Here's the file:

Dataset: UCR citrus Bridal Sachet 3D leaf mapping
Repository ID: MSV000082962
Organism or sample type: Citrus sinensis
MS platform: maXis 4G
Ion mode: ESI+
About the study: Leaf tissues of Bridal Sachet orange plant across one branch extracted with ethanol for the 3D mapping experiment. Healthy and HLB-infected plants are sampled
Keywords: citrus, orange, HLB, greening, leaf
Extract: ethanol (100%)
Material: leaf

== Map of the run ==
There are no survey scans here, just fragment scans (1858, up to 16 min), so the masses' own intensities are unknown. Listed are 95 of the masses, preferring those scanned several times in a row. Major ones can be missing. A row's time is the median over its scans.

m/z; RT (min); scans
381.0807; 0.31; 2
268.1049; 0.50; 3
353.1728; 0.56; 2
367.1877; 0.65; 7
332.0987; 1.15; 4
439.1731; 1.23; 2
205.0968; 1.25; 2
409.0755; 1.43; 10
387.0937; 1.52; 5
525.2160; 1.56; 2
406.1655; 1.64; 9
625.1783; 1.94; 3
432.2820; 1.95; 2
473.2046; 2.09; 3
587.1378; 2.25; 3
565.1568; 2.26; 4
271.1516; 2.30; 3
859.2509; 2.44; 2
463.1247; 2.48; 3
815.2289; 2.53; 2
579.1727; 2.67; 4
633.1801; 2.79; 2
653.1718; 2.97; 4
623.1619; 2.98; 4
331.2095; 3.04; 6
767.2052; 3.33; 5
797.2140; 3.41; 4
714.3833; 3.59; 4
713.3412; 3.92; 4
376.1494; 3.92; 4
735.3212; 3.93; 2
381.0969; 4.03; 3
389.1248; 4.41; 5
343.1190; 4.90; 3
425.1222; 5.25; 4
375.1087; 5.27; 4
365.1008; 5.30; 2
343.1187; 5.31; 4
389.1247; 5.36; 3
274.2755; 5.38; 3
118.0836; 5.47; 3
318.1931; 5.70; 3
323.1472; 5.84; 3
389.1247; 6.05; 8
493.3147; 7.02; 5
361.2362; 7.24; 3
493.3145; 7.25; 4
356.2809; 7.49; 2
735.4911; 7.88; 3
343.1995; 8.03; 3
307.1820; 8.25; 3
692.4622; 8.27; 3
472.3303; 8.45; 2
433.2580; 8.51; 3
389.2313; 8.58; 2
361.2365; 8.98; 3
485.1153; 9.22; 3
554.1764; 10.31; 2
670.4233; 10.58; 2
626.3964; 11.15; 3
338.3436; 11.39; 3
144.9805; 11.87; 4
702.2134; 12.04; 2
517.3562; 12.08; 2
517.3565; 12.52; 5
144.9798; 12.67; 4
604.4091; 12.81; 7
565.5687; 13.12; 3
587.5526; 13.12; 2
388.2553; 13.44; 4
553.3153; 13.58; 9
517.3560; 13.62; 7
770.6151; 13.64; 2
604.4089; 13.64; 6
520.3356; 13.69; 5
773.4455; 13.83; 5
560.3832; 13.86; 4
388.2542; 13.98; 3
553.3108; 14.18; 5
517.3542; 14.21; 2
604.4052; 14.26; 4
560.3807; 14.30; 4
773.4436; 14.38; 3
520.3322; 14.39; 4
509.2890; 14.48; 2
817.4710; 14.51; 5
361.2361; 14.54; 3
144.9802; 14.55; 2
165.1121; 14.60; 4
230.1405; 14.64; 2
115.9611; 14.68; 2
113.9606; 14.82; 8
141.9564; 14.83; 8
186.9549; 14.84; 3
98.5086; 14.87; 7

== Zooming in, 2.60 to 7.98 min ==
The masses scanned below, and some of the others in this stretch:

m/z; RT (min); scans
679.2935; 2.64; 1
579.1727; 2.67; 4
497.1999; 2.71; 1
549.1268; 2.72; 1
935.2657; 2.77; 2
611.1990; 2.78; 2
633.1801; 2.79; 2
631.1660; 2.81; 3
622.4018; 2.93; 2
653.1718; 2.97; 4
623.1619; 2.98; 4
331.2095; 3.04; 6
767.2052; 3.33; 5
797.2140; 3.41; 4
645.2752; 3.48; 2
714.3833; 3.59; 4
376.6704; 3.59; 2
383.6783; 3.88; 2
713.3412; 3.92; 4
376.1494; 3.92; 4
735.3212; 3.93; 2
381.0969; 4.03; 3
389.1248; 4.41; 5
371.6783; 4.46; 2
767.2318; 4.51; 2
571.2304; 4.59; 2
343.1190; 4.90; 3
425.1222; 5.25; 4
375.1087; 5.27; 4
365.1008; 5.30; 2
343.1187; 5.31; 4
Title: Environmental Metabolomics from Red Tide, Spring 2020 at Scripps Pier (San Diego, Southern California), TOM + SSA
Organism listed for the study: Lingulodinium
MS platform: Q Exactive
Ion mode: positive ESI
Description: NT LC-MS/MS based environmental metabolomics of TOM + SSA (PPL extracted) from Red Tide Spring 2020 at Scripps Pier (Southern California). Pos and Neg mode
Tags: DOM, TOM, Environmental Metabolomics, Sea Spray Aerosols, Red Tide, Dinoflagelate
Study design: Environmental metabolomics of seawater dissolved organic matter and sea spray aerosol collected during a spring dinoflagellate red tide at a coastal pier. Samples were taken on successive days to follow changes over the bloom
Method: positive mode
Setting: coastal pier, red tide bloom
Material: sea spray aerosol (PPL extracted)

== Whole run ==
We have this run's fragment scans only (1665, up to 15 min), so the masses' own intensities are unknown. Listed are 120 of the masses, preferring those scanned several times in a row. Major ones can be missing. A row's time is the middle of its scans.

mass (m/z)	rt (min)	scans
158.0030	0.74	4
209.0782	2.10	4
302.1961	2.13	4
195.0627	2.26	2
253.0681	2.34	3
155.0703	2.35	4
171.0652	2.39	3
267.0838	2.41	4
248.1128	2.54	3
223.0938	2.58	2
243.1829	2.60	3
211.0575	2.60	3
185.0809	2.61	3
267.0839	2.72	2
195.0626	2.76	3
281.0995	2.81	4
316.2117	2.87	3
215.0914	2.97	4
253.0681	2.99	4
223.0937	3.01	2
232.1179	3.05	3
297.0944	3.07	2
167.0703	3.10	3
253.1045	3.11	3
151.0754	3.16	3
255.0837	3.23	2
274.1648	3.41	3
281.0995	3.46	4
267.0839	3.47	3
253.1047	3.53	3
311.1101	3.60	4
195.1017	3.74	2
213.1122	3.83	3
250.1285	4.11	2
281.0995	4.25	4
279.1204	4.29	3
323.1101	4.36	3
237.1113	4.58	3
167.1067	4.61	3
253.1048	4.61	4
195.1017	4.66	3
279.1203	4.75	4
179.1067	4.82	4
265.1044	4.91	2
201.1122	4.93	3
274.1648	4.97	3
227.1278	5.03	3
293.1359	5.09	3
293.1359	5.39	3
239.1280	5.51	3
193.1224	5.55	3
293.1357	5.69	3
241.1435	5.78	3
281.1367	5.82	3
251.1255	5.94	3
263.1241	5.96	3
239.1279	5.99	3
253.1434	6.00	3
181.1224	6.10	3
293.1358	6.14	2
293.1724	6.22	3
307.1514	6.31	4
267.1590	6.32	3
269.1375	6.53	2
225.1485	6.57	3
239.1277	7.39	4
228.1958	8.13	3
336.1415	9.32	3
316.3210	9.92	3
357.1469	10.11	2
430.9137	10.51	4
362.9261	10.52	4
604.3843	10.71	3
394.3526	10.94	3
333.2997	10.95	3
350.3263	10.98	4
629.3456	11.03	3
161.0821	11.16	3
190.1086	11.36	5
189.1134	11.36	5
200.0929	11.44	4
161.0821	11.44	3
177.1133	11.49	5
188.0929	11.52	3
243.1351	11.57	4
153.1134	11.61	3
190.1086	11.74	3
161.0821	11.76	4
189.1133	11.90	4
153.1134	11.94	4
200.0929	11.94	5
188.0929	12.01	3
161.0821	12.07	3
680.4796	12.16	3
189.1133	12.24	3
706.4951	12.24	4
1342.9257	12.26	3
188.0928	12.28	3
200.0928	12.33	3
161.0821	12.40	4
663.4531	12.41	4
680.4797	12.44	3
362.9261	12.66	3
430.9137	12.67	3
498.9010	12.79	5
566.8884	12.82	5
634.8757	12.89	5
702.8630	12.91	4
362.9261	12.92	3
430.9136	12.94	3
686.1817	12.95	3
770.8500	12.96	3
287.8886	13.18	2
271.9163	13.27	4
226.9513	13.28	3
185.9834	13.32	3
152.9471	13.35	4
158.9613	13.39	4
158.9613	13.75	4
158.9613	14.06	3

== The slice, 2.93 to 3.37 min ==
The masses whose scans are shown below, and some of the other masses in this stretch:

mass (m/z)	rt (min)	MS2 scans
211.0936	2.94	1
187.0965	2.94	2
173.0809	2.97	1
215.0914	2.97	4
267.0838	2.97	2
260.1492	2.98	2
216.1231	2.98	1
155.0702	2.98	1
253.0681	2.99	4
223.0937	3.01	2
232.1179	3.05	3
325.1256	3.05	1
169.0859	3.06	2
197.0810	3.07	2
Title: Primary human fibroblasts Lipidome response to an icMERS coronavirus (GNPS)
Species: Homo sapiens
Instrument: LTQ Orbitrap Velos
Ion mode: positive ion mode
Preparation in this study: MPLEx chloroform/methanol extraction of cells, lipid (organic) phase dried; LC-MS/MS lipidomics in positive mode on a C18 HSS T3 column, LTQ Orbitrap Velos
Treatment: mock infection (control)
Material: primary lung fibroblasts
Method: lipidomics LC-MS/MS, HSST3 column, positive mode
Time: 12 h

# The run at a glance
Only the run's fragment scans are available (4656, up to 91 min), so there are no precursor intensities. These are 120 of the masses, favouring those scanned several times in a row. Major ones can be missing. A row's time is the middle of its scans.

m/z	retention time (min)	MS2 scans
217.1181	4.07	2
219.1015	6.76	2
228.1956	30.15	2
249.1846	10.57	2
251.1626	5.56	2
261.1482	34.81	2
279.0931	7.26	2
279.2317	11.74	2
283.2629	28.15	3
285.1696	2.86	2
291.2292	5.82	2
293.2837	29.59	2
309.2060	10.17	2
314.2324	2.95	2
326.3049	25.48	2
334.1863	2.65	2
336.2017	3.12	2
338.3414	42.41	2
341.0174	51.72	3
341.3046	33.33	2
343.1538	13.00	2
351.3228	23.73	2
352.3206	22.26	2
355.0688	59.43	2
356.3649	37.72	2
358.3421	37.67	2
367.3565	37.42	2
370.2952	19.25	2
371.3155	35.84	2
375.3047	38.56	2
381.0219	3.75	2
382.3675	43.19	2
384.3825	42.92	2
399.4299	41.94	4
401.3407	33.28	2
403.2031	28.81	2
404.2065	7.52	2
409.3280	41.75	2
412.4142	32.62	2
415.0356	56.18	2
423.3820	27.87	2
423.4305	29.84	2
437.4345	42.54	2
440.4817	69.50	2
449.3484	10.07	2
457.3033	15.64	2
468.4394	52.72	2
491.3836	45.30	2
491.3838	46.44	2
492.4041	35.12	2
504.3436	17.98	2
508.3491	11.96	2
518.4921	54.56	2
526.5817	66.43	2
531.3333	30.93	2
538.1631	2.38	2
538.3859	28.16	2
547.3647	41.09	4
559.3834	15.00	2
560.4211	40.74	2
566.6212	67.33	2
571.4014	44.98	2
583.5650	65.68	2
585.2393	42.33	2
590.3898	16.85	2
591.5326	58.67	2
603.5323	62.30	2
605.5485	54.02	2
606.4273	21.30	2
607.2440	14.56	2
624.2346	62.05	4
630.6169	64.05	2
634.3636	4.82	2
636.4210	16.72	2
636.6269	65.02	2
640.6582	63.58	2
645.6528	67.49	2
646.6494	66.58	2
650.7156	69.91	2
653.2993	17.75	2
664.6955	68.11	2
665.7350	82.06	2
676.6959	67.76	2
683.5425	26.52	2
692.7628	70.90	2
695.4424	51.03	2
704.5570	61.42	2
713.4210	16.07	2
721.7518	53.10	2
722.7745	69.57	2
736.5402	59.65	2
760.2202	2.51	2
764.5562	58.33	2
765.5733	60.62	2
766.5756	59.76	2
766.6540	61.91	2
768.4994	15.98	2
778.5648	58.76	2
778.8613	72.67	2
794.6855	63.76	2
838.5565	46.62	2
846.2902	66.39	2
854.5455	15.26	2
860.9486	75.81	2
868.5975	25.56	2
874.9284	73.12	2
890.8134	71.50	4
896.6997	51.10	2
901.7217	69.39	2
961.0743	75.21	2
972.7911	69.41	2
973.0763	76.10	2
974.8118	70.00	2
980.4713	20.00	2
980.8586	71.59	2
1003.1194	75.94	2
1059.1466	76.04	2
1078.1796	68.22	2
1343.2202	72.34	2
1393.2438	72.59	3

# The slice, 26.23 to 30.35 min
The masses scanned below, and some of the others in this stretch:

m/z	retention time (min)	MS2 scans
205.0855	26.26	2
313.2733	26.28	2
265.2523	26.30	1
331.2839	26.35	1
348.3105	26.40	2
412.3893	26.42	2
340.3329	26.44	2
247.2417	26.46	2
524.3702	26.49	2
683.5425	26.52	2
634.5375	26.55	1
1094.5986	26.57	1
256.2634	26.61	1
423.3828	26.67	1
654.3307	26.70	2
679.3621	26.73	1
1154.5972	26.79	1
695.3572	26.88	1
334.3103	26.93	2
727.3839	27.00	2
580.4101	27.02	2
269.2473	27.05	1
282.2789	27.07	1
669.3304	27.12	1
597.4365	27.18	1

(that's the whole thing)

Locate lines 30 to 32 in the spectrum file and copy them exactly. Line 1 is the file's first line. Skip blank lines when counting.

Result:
859.2509; 2.44; 2
463.1247; 2.48; 3
815.2289; 2.53; 2